Fundraising in Church: the Pros, the Cons, and How to Do It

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The pastor I spoke with yesterday had a familiar problem: he wanted to encourage his church members to give to the church, but he was worried about making appeals for support from the pulpit. Fundraising in church was a difficult topic to navigate for him.

He’s not alone.

Fundraising in the Church Can Be a Touchy Subject

Pastors and staff often express that they worry about seeming too money-focused, even if part of their job is to keep the church and its programs running. Caught between their financial responsibilities and congregations that are sensitive about appeals from the pulpit, church staff often find themselves scraping by.

At the same time, churches are often the hub of a community that relies on its programs, outreach, and events.

What’s a church to do?

Here’s a look at the issue.

The Basis for Fundraising in Church

The Bible is full of references to giving in the church. Christians are called to be cheerful givers in 2 Corinthians 2:8-9, and Jesus praised the widow who gave her last two coins at the temple in Mark 12 and Luke 21. The generosity of the early church figures prominently in Acts, and, before the formation of the Christian church, Jewish believers were commanded to give 10% of their belongings to the temple.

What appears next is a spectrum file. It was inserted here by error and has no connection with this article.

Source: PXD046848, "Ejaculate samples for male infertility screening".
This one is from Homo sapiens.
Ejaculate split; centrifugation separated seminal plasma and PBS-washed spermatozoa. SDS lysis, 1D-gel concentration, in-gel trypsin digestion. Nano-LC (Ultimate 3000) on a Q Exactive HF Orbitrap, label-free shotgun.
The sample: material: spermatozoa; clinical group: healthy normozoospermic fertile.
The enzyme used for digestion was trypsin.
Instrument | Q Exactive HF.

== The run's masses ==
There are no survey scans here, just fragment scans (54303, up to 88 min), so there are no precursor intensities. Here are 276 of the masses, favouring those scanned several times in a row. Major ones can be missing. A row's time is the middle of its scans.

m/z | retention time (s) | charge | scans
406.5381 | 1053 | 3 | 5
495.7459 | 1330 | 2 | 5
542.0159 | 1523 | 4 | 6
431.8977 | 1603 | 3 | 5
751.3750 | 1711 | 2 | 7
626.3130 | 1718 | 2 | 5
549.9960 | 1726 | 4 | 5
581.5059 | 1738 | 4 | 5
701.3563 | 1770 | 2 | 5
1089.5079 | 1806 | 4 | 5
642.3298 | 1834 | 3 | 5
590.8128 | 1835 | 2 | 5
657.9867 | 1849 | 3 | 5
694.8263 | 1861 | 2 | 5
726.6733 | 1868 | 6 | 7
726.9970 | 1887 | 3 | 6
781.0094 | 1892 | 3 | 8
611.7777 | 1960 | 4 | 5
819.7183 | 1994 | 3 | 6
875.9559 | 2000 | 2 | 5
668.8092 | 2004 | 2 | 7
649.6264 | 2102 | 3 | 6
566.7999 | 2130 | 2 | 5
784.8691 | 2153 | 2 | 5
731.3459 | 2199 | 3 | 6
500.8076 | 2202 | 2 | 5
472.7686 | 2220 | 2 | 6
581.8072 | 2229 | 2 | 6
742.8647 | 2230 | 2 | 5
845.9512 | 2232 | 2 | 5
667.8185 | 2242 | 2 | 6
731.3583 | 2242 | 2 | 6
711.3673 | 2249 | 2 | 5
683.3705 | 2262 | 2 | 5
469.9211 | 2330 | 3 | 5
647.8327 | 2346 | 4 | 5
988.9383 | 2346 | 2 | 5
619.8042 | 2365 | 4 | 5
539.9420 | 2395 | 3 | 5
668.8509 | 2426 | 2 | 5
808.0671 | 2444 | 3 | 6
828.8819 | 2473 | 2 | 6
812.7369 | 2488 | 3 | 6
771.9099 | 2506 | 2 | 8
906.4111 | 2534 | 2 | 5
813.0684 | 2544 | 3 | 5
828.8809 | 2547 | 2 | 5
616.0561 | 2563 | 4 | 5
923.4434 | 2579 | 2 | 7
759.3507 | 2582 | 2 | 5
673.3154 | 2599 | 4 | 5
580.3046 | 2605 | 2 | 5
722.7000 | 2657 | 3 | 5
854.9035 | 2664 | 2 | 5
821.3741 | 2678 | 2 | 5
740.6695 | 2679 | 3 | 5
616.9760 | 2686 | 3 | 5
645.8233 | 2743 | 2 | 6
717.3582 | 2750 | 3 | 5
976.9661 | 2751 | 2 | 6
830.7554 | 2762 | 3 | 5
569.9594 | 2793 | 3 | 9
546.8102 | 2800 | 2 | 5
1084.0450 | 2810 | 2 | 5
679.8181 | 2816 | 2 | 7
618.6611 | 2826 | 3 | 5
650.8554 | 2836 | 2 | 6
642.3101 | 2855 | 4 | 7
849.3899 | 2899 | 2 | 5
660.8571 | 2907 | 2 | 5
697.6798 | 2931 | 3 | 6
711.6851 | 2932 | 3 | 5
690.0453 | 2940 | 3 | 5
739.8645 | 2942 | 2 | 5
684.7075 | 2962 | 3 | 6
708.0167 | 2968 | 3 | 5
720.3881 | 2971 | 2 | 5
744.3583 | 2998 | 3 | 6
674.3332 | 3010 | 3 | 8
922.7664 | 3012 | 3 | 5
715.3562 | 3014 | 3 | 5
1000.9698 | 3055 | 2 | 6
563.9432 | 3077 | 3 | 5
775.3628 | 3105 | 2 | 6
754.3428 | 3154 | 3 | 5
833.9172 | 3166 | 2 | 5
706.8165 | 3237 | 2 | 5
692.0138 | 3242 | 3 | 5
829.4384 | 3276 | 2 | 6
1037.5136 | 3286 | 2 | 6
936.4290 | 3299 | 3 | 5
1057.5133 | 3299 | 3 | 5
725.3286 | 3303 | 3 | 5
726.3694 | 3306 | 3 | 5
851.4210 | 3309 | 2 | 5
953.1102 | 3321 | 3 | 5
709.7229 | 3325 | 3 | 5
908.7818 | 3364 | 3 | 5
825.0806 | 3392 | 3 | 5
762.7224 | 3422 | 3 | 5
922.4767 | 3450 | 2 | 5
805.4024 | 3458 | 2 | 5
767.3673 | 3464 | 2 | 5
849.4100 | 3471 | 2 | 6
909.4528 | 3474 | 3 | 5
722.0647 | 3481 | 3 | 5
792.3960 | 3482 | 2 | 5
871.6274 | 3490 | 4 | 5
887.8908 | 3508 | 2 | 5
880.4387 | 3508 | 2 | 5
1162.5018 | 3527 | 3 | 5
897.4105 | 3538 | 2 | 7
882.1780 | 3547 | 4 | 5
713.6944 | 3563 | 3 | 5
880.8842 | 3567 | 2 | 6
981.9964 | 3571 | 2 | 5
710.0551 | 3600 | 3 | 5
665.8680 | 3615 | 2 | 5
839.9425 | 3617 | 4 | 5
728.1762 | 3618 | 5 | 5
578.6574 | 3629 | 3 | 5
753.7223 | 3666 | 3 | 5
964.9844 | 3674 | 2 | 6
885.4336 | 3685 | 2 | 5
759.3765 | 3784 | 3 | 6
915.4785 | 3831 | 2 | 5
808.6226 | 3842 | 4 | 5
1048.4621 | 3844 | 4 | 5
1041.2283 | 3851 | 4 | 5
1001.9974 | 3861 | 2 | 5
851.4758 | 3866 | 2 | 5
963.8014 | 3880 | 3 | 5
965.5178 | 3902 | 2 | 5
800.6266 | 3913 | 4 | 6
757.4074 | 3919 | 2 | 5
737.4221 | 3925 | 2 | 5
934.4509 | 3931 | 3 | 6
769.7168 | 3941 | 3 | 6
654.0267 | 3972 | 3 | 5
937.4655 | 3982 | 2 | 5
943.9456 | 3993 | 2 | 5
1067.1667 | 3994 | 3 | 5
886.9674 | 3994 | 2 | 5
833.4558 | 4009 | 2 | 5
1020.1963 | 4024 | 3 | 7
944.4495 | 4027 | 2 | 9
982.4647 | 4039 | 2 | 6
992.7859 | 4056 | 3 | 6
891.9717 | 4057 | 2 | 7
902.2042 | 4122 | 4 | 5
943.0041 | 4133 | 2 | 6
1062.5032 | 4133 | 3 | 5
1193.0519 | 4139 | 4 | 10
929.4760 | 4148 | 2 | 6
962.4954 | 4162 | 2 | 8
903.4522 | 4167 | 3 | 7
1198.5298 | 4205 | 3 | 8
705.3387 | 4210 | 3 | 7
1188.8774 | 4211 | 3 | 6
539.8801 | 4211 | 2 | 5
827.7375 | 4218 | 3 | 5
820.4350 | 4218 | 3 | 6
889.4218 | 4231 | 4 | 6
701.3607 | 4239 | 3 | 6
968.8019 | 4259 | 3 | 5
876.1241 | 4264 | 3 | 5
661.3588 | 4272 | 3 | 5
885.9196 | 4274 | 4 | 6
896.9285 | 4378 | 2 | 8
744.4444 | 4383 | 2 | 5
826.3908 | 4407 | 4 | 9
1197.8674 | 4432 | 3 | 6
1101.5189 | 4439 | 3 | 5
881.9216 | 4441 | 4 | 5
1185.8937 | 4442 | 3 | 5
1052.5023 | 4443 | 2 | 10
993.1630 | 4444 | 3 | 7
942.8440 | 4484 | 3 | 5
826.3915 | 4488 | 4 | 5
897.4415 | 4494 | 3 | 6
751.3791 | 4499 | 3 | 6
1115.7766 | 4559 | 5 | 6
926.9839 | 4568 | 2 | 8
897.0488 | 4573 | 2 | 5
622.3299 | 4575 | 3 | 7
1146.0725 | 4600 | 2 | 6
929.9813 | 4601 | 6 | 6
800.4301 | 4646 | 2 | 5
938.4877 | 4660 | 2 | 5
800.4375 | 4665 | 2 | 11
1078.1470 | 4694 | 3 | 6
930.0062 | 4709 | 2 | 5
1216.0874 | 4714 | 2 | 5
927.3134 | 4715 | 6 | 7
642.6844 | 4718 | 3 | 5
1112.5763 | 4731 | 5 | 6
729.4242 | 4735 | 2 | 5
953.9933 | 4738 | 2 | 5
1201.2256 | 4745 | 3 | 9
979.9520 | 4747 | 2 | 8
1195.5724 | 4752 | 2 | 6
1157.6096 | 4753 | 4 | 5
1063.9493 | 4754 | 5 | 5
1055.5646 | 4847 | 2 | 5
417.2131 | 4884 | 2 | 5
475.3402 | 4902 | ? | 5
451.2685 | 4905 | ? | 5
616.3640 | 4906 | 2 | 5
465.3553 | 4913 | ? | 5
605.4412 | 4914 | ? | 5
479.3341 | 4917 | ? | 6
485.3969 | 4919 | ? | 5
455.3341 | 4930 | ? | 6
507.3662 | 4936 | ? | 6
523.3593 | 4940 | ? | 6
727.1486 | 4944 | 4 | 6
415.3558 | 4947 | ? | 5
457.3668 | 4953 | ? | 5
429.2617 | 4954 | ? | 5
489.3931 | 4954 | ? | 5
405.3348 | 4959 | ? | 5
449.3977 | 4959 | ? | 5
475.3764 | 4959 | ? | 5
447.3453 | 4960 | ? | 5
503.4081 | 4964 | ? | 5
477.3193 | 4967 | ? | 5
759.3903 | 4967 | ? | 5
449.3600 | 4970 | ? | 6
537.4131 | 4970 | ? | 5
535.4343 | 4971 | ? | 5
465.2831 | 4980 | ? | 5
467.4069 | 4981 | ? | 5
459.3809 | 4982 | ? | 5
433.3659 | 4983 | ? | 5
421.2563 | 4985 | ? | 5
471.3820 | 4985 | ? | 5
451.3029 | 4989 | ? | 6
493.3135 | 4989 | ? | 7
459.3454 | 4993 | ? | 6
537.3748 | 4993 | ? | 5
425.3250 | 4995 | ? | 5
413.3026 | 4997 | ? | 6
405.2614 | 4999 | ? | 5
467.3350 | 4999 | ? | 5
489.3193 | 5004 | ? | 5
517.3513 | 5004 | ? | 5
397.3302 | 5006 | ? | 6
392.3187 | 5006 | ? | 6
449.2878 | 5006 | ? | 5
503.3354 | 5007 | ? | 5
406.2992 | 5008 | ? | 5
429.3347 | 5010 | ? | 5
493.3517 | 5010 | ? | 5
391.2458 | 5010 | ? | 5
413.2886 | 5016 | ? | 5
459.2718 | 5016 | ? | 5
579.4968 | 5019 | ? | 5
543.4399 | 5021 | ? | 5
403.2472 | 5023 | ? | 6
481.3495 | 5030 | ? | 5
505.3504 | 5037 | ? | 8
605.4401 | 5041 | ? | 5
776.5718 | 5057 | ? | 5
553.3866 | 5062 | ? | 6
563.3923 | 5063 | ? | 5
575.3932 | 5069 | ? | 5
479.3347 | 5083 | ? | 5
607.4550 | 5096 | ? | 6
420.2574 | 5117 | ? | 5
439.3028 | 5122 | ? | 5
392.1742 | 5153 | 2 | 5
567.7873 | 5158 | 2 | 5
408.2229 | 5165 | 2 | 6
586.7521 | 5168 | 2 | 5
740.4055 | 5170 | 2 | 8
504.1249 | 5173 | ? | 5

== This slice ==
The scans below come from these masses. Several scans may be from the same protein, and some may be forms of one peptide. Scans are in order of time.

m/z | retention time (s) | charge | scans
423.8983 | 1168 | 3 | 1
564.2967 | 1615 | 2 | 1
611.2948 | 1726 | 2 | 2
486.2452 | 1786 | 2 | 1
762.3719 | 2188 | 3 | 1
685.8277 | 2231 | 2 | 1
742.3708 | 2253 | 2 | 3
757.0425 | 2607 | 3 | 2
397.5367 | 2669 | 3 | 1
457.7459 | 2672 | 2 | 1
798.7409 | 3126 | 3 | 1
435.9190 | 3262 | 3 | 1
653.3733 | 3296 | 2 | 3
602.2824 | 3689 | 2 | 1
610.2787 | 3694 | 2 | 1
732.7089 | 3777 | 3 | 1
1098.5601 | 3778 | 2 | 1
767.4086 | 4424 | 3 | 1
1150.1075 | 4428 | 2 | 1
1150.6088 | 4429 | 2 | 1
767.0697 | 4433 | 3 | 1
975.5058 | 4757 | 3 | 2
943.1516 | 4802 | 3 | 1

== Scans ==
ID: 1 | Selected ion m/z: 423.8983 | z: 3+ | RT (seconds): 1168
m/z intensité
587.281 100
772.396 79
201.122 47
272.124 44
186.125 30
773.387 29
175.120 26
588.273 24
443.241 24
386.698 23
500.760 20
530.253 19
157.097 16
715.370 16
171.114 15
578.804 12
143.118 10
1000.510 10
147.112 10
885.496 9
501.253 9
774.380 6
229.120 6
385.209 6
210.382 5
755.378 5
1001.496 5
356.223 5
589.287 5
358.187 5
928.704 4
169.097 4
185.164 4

So, historically, giving to the church is a time-honored tradition based on Scriptural commands.

Understanding why it’s a touchy subject requires a look at more recent events.

Today’s Skepticism around Fundraising in Church

Today’s church often operates as more than a church. It can be a social hub, a gathering place, a daycare or school – it’s often the center of a large community of people that go there for everything from worship nights to Wednesday-night dinners.

As a church expands its offerings, it naturally follows that more tithes and offerings are needed to fund those programs. Since regular tithers make up only 10-25% of any given congregation, it also follows that pastors and staff must find a way to encourage their members to support the church.

But recent scandals around high-profile evangelists misusing church funds has made church-goers leery of regular appeals for additional funding, especially when those funds are going to vaguely-defined programs or causes. Skeptics (or those who feel the church misuses money raised from members) point to Biblical stories like the moneylenders at the temple or Jesus’ command that disciples travel without carrying their belongings and trust in God to provide.

Church leaders can’t fault critics’ skepticism. Instead, they can lean on the Biblical case for supporting a church and its community while taking steps to put skeptics’ minds at ease.

Ease Fears by Building Transparent Church Fundraising Practices

Perhaps the most effective way to avoid skepticism from church members is to establish transparency around a church’s fundraising activities and how the money they raise is used.